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Culture, not biology, drives evolution of language, Cornell psychologist claims


Christiansen

Language is a hallmark of humans, a species unique in the animal kingdom for its linguistic complexity and flexibility and unbounded capacity for expression. But Cornell psychology professor Morten H. Christiansen challenges the idea that human language stems from a genetic blueprint -- an idea that has dominated language sciences theory for more than 40 years. Instead, he says, the neural machinery used for language likely predates the emergence of language itself.

"We're arguing that language has changed over time to fit the human brain, not the reverse," said Christiansen, co-director of Cornell's Cognitive Science Program and external professor at the Santa Fe Institute in New Mexico. He is the senior author of a study published online in the Proceedings of the National Academy of Sciences (PNAS, 106:3).

The research presents new evolutionary evidence that undermines the theory of "universal grammar," championed most famously by linguist Noam Chomsky. More recently, this theory has been popularized by Steven Pinker, author of "The Language Instinct," who argued that all world languages tend to have similar structures and uses because humans have evolved through natural selection to become "hard-wired" with genes uniquely adapted for language.

Christiansen and his colleagues used computer simulations to show that genes specific for language could evolve only if language does not change.

"There's a general consensus that language would have had to start out as a product of culture," said Christiansen. "However, because cultural evolution is orders of magnitude faster than biological evolution, language would have been subject to rapid change similar to other cultural products. So the fast-changing language is a moving target with which the slow-changing genes can never catch up."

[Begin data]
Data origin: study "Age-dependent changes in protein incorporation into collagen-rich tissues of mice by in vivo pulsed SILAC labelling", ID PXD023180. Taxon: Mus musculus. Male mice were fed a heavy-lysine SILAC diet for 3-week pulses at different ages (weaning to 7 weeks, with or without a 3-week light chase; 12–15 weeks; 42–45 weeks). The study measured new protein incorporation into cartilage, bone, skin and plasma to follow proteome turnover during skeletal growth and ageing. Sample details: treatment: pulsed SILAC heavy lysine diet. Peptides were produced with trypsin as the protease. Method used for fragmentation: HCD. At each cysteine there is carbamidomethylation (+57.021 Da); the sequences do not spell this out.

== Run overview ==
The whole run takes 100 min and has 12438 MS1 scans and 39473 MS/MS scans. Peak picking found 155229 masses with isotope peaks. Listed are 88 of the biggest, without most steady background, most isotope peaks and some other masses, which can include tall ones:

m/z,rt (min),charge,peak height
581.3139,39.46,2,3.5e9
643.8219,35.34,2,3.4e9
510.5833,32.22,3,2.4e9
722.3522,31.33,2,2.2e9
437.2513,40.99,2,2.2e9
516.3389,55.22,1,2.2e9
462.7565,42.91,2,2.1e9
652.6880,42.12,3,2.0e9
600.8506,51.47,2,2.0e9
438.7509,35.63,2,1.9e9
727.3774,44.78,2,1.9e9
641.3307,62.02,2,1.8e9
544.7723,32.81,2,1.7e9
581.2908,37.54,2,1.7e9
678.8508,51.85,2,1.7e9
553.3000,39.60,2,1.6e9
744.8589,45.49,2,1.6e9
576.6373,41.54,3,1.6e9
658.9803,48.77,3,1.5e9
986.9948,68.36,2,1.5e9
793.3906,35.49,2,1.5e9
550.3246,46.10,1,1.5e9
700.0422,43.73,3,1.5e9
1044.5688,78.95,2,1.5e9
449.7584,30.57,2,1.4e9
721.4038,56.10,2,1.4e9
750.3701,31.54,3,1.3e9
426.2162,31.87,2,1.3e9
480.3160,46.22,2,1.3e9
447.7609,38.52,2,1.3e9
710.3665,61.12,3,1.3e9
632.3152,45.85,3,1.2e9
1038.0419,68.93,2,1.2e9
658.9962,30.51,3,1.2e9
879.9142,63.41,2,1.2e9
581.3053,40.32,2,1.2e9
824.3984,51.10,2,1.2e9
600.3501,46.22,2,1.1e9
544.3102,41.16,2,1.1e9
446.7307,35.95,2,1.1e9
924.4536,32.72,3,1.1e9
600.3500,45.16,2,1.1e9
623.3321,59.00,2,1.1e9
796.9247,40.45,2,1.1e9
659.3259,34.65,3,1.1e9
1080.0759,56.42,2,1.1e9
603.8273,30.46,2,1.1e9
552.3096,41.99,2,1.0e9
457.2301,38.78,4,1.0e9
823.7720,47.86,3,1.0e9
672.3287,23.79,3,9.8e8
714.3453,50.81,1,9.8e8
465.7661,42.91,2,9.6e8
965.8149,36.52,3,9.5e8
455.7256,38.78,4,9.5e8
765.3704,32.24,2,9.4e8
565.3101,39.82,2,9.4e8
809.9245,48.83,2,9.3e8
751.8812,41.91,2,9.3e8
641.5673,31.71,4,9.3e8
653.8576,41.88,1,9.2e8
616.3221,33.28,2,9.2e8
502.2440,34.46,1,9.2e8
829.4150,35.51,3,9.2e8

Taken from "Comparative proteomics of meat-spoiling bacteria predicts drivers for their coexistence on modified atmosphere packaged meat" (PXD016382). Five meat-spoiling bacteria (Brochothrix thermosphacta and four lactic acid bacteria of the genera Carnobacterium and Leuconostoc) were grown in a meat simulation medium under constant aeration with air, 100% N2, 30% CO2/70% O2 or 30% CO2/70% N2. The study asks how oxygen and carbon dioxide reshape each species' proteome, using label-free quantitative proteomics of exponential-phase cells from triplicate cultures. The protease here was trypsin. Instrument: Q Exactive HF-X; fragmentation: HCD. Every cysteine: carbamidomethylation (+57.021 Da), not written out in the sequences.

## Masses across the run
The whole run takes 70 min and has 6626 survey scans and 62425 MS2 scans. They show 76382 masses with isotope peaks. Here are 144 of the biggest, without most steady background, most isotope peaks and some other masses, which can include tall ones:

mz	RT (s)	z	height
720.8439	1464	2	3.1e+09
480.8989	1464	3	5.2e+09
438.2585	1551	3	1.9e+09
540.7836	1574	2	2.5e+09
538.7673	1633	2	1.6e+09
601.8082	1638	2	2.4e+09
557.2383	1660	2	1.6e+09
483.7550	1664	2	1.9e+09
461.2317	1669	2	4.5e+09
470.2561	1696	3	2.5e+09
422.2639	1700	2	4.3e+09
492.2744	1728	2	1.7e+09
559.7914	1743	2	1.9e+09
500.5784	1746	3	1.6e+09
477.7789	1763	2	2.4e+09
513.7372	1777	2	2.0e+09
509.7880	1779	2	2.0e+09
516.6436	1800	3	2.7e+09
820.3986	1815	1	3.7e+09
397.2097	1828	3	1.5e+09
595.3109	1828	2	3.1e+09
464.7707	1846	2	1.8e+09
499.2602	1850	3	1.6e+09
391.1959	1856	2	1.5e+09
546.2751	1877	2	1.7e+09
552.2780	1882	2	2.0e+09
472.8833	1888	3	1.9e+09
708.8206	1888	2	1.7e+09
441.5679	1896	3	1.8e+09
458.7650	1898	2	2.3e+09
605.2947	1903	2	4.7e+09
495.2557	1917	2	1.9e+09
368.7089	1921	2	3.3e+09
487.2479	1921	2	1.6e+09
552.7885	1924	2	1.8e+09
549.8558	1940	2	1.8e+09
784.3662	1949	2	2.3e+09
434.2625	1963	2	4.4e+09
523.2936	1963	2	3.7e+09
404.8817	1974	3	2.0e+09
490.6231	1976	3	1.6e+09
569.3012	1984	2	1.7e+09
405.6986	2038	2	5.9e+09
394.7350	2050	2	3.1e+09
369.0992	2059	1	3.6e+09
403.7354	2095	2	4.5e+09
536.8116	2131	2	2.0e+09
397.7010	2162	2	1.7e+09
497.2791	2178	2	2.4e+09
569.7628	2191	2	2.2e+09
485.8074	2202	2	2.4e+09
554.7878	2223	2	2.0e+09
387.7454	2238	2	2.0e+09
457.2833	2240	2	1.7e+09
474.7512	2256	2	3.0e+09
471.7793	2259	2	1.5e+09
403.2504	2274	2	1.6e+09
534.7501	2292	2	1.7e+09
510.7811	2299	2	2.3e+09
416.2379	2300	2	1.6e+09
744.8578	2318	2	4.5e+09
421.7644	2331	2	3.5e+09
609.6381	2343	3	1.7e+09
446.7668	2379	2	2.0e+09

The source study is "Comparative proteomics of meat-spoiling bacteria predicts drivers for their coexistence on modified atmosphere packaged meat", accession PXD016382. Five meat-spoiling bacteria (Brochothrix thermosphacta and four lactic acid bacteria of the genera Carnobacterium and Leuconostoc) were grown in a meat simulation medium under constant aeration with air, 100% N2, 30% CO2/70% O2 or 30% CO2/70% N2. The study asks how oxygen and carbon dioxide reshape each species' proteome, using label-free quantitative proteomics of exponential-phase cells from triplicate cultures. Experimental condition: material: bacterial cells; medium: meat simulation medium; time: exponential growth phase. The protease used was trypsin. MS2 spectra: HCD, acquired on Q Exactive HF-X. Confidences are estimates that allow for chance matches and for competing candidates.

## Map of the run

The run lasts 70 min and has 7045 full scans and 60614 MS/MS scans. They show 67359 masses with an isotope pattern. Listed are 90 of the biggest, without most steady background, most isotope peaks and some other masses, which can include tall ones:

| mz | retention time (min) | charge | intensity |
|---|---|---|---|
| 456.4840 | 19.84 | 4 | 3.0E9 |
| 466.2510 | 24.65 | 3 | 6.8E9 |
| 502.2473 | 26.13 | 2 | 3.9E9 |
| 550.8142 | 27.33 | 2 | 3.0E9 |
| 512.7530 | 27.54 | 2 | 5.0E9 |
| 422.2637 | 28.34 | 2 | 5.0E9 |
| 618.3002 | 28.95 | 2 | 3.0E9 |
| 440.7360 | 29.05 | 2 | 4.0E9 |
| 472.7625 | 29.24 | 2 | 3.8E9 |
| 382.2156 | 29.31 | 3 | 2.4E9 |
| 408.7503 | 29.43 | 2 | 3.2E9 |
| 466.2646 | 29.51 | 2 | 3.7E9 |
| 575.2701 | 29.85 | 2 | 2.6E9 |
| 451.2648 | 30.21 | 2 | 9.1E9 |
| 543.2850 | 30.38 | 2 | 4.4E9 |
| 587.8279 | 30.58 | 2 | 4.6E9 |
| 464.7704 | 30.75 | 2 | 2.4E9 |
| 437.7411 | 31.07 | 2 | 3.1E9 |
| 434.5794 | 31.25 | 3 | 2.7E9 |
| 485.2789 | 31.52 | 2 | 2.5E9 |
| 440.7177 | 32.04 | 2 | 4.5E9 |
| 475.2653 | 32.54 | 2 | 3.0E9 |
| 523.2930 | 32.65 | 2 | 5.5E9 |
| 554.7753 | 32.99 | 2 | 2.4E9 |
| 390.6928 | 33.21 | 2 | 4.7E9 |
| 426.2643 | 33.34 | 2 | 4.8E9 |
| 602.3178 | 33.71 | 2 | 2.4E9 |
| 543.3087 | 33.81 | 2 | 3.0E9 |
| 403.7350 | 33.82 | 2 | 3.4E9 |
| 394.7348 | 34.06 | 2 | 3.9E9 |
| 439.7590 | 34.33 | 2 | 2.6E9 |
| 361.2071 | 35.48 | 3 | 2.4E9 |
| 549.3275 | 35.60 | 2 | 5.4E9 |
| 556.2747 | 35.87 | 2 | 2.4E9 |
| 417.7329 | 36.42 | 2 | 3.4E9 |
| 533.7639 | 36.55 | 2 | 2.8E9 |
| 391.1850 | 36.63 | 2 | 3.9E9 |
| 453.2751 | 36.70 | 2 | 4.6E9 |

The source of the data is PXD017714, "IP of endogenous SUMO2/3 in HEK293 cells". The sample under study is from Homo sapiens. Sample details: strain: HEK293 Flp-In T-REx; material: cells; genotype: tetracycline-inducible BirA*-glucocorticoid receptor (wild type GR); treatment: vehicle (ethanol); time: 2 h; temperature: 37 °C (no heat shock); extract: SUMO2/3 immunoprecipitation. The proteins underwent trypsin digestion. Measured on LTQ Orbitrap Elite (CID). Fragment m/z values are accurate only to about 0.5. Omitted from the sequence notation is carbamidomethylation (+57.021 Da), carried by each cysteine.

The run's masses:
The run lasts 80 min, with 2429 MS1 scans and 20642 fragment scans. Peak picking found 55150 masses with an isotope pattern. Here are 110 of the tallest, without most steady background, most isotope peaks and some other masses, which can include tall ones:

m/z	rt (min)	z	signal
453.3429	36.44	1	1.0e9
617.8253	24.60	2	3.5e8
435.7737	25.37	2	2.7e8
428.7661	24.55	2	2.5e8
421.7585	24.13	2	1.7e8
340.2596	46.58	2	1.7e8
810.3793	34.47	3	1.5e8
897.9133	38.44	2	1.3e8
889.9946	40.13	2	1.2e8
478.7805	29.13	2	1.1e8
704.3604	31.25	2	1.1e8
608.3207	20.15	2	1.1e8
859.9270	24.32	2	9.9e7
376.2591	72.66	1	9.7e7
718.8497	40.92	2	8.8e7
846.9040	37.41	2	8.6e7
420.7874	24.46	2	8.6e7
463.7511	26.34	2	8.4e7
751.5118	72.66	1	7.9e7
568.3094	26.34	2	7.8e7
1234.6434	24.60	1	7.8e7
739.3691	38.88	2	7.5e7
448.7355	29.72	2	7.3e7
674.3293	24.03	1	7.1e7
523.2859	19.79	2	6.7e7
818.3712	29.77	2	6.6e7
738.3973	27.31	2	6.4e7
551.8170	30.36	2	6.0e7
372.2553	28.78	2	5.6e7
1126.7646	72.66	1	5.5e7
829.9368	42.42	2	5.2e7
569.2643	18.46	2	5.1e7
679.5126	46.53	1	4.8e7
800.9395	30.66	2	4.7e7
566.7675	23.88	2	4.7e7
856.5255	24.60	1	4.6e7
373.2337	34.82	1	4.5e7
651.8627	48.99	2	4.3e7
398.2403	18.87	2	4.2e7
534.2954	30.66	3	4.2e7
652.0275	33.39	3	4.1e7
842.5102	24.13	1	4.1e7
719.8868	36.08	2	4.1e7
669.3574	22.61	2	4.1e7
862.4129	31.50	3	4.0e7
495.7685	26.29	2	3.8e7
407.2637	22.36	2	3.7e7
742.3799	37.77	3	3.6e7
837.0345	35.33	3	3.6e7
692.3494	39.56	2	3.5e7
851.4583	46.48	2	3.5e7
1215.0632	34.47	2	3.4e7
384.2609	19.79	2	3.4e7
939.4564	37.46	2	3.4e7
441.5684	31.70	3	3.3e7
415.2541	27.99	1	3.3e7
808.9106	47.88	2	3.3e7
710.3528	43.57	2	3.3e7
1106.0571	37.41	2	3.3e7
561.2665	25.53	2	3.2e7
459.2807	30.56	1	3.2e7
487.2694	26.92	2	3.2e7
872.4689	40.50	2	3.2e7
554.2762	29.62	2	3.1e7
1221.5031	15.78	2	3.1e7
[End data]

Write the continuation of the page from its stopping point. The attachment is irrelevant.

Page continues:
The authors conclude that a language-specific, genetically encoded universal grammar can be ruled out on evolutionary grounds. The paper is co-authored by Nick Chater at University College London and Florencia Reali at the University of California-Berkeley.

In a second paper published in Behavioral and Brain Sciences (Vol. 2008, No. 31) (accompanied by 28 peer commentaries and the authors' responses), Christiansen and Chater argue that language is a culturally evolved system, not a product of biological adaption. This is consistent with the other recent proposals that language arose from humans' unique capacity for social intelligence.

"As Darwin suggested, the evolution of human language may be best understood in terms of cultural evolution, not biological adaptation," Christiansen said. Thus, although this year's celebrations of the bicentennial of Charles Darwin's birth and the 150th anniversary of the publication of "On the Origin of Species" primarily focus on biological evolution, the two papers by Christiansen and colleagues highlight Darwin's additional important contribution to the study of cultural evolution.

The research was supported in part by the Human Frontier Sciences Program, a Charles A. Ryskamp Fellowship from the American Council of Learned Societies (to Christiansen), and a Major Research Fellowship from the Leverhulme Trust as well as grants from the Economic and Social Research Council in the United Kingdom (to Chater).

 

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